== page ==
In Ju­ly, the com­pa­ny tapped Erin Smith to be its se­nior vice pres­i­dent of gov­ern­ment af­fairs and pub­lic pol­i­cy, a new­ly-cre­at­ed po­si­tion. Smith had pre­vi­ous­ly helped lead the ex­pan­sion of a gov­ern­ment af­fairs pro­gram at Gilead.

And in Feb­ru­ary, Twist and Lep­roust spent $22.5 mil­lion to set­tle one of the biggest is­sues hang­ing over the com­pa­ny — a four-year le­gal bat­tle over Lep­roust’s de­par­ture from Ag­i­lent. Ag­i­lent, a 20-year old syn­thet­ic DNA man­u­fac­tur­er, al­leged that Lep­roust mis­ap­pro­pri­at­ed trade se­crets and was in breach of con­tract when she left Ag­i­lent to start Twist with co-founders Bill Banyai and Bill Peck.

In that set­tle­ment, nei­ther Ag­i­lent nor Twist ad­mit­ted any li­a­bil­i­ty or wrong­do­ing.

Pi­o­neer­ing Click Chem­istry in Hu­mans

Reimagining cancer treatments

Cancer is a leading cause of death worldwide, accounting for nearly 10 million deaths in 2020, which is nearly one in six deaths. Recently, we have seen incredible advances in novel cancer therapies such as immune checkpoint inhibitors, cell therapies, and antibody-drug conjugates that have revamped cancer care and improved survival rates for patients.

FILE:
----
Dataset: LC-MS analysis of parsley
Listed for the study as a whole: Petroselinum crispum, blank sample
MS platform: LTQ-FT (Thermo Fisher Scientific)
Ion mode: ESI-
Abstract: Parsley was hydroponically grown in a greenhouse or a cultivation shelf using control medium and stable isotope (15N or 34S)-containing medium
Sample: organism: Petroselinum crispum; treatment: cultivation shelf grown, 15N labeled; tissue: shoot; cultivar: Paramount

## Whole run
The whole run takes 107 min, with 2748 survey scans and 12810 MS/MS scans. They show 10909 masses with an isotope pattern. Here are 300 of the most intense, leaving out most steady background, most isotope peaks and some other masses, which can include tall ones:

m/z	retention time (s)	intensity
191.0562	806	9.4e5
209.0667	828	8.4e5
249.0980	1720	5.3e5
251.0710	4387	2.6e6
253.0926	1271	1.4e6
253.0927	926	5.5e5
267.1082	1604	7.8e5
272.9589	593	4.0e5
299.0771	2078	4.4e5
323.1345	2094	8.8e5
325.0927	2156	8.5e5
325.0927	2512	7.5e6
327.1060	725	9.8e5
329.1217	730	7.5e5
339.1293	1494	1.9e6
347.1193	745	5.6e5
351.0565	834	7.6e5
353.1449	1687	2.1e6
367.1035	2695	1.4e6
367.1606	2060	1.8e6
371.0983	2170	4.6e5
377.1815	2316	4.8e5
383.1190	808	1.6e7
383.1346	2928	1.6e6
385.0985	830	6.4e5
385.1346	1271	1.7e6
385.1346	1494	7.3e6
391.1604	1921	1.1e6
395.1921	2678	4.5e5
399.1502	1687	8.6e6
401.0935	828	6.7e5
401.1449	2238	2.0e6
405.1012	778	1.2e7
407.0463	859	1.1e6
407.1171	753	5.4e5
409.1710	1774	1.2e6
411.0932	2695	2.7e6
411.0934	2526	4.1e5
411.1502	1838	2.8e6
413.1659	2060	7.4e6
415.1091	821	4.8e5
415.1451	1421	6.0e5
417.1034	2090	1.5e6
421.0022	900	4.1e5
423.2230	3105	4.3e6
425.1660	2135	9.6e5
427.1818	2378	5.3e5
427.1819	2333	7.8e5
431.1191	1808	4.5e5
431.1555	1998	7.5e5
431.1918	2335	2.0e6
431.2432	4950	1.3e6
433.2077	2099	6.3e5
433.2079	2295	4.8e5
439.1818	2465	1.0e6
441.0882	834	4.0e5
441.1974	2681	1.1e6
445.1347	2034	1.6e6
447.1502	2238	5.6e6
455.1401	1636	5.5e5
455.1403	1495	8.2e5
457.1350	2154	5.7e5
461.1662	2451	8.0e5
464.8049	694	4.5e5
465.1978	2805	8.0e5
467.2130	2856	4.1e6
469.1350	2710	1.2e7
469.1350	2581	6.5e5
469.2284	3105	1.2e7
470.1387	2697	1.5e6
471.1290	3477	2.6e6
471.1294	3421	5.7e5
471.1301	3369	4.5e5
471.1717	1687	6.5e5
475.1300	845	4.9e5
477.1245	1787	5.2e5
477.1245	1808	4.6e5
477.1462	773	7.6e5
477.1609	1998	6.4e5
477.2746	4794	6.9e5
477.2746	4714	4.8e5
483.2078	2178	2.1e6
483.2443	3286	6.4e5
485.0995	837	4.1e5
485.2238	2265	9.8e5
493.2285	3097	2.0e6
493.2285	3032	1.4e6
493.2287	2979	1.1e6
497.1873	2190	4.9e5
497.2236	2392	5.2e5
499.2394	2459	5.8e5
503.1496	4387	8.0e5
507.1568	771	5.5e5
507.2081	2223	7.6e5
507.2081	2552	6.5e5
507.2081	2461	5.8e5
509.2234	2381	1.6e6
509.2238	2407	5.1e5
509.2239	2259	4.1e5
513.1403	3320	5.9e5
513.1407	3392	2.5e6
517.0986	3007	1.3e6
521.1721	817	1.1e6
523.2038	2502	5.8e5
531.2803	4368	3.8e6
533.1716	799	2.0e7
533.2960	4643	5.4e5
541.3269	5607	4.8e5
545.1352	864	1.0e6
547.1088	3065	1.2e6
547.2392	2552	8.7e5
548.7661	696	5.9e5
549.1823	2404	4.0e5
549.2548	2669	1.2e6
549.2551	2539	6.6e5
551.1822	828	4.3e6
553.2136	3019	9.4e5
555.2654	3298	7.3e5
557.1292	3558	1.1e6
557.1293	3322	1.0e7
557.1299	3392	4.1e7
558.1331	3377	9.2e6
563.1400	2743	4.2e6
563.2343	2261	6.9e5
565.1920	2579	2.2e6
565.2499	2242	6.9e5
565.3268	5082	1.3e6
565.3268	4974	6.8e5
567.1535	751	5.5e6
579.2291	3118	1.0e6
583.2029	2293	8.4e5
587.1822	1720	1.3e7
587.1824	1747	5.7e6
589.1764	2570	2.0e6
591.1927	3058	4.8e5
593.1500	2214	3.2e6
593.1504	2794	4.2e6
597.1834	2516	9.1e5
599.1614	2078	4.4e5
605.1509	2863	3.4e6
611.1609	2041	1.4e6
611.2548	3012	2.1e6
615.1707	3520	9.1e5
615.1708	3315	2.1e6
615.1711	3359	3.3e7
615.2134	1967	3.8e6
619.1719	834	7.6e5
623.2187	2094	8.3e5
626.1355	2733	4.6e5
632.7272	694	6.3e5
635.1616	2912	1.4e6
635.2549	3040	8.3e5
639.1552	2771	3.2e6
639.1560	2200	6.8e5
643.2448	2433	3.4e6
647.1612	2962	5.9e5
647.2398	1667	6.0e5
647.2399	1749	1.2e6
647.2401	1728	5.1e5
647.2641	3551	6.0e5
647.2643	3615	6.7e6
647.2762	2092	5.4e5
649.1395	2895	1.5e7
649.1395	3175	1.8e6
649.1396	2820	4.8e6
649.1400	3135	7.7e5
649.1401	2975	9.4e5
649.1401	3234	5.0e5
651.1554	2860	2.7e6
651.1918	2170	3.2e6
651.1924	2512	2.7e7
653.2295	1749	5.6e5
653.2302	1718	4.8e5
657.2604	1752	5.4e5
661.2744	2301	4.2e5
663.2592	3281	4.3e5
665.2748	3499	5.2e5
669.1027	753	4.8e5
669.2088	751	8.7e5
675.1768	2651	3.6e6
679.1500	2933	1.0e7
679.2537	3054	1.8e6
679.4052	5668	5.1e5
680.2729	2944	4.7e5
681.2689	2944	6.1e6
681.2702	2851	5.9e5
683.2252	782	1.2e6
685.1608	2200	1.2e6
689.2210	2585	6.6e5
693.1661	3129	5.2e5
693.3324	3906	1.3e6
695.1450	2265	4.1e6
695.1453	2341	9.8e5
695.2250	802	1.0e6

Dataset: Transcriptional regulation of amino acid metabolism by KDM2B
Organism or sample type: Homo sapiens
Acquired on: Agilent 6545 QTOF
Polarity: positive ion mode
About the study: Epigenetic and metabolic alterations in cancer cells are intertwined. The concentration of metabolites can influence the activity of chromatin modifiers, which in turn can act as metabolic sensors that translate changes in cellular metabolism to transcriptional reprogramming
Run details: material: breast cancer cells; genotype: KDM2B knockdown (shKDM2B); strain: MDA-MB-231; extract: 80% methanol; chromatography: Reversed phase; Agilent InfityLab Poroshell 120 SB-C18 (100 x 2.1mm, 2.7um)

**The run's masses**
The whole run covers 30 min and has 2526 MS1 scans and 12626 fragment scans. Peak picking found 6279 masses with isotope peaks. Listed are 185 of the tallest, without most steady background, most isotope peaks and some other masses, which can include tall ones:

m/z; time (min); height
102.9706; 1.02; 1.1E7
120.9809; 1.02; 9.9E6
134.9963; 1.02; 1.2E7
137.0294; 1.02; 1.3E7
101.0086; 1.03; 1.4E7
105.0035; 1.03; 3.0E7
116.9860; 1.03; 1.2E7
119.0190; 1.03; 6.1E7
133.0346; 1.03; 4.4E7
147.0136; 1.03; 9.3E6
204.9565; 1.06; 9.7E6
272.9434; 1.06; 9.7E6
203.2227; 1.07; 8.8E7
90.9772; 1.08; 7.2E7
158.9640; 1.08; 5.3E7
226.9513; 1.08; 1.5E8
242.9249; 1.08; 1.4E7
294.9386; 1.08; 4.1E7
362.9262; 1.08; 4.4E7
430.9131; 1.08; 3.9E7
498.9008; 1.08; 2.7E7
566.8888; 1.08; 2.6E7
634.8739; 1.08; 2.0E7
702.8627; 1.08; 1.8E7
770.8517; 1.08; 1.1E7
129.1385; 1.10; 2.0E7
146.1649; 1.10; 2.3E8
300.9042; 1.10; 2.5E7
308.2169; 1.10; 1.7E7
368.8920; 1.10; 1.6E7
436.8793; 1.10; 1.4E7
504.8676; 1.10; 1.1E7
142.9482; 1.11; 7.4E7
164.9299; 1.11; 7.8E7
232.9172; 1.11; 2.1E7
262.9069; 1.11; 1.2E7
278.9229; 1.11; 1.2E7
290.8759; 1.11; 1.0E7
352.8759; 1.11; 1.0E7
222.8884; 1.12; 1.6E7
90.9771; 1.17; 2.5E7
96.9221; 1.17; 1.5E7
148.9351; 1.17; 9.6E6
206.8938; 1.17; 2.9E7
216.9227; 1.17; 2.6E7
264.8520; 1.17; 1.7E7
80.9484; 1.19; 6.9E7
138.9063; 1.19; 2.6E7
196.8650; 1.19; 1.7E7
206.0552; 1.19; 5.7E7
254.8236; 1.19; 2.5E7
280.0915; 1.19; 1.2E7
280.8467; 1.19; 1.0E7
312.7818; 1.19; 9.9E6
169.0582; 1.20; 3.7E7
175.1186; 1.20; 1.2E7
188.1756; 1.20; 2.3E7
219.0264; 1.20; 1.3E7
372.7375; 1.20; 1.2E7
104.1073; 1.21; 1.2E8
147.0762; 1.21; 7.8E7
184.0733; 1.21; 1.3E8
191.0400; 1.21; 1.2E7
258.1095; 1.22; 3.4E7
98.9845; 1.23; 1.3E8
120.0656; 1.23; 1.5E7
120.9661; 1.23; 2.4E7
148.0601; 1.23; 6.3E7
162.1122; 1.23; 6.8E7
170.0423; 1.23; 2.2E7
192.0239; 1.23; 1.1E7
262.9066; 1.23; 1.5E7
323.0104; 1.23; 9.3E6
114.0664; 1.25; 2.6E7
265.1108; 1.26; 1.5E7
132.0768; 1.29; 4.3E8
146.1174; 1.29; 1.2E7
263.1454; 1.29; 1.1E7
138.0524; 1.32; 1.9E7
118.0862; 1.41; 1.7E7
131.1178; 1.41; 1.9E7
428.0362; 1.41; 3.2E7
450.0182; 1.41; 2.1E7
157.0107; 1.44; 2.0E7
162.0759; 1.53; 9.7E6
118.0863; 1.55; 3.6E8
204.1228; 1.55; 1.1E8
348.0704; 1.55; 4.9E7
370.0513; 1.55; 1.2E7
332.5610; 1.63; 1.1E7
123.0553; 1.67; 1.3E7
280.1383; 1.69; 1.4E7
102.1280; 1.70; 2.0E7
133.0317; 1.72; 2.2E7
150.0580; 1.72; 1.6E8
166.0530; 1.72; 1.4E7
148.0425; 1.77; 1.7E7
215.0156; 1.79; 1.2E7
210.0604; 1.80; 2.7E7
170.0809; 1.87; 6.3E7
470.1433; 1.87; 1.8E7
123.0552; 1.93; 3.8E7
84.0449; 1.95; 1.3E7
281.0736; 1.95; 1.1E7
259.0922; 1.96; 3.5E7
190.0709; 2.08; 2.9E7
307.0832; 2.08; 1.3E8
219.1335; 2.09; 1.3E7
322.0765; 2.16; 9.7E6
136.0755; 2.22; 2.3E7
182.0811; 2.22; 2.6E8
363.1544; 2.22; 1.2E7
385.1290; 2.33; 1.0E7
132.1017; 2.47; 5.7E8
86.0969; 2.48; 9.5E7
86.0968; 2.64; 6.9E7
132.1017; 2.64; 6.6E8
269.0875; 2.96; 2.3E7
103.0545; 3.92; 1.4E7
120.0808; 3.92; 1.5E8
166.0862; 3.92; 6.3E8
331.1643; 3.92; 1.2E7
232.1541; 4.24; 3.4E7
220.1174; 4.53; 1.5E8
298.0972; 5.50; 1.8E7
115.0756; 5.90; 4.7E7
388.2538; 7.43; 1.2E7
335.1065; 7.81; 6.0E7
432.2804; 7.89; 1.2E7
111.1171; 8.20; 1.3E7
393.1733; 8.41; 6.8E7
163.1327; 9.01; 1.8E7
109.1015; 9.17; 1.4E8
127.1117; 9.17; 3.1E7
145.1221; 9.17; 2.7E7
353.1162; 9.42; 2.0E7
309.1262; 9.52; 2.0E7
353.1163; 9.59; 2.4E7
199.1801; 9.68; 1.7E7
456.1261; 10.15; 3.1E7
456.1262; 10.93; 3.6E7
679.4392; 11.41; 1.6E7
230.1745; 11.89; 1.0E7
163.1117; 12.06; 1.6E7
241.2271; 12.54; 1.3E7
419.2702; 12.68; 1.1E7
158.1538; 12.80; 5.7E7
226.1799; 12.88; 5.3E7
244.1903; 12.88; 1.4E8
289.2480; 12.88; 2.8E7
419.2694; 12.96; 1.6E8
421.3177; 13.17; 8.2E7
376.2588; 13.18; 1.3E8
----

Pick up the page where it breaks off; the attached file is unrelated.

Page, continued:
Despite this significant progress in therapeutic targeting, why are we still seeing such a high mortality rate? The reason is that promising therapies are often limited by their therapeutic index, which is a measure of the effective dose of a drug, relative to its safety. If we could broaden the therapeutic indices of currently available medicines, it would revolutionize cancer treatments. We are still on the quest to find the ultimate cancer medicine – highly effective in several cancer types, safe, and precisely targeted to the tumor site.

Gilead names 'k­ing­pin­s' in coun­ter­feit HIV med law­suit

Gilead is mounting its counterfeit drug lawsuit, naming two “kingpins” and a complex network of conspirators who allegedly sold imitation bottles of its HIV meds, some of which ended up in US pharmacies.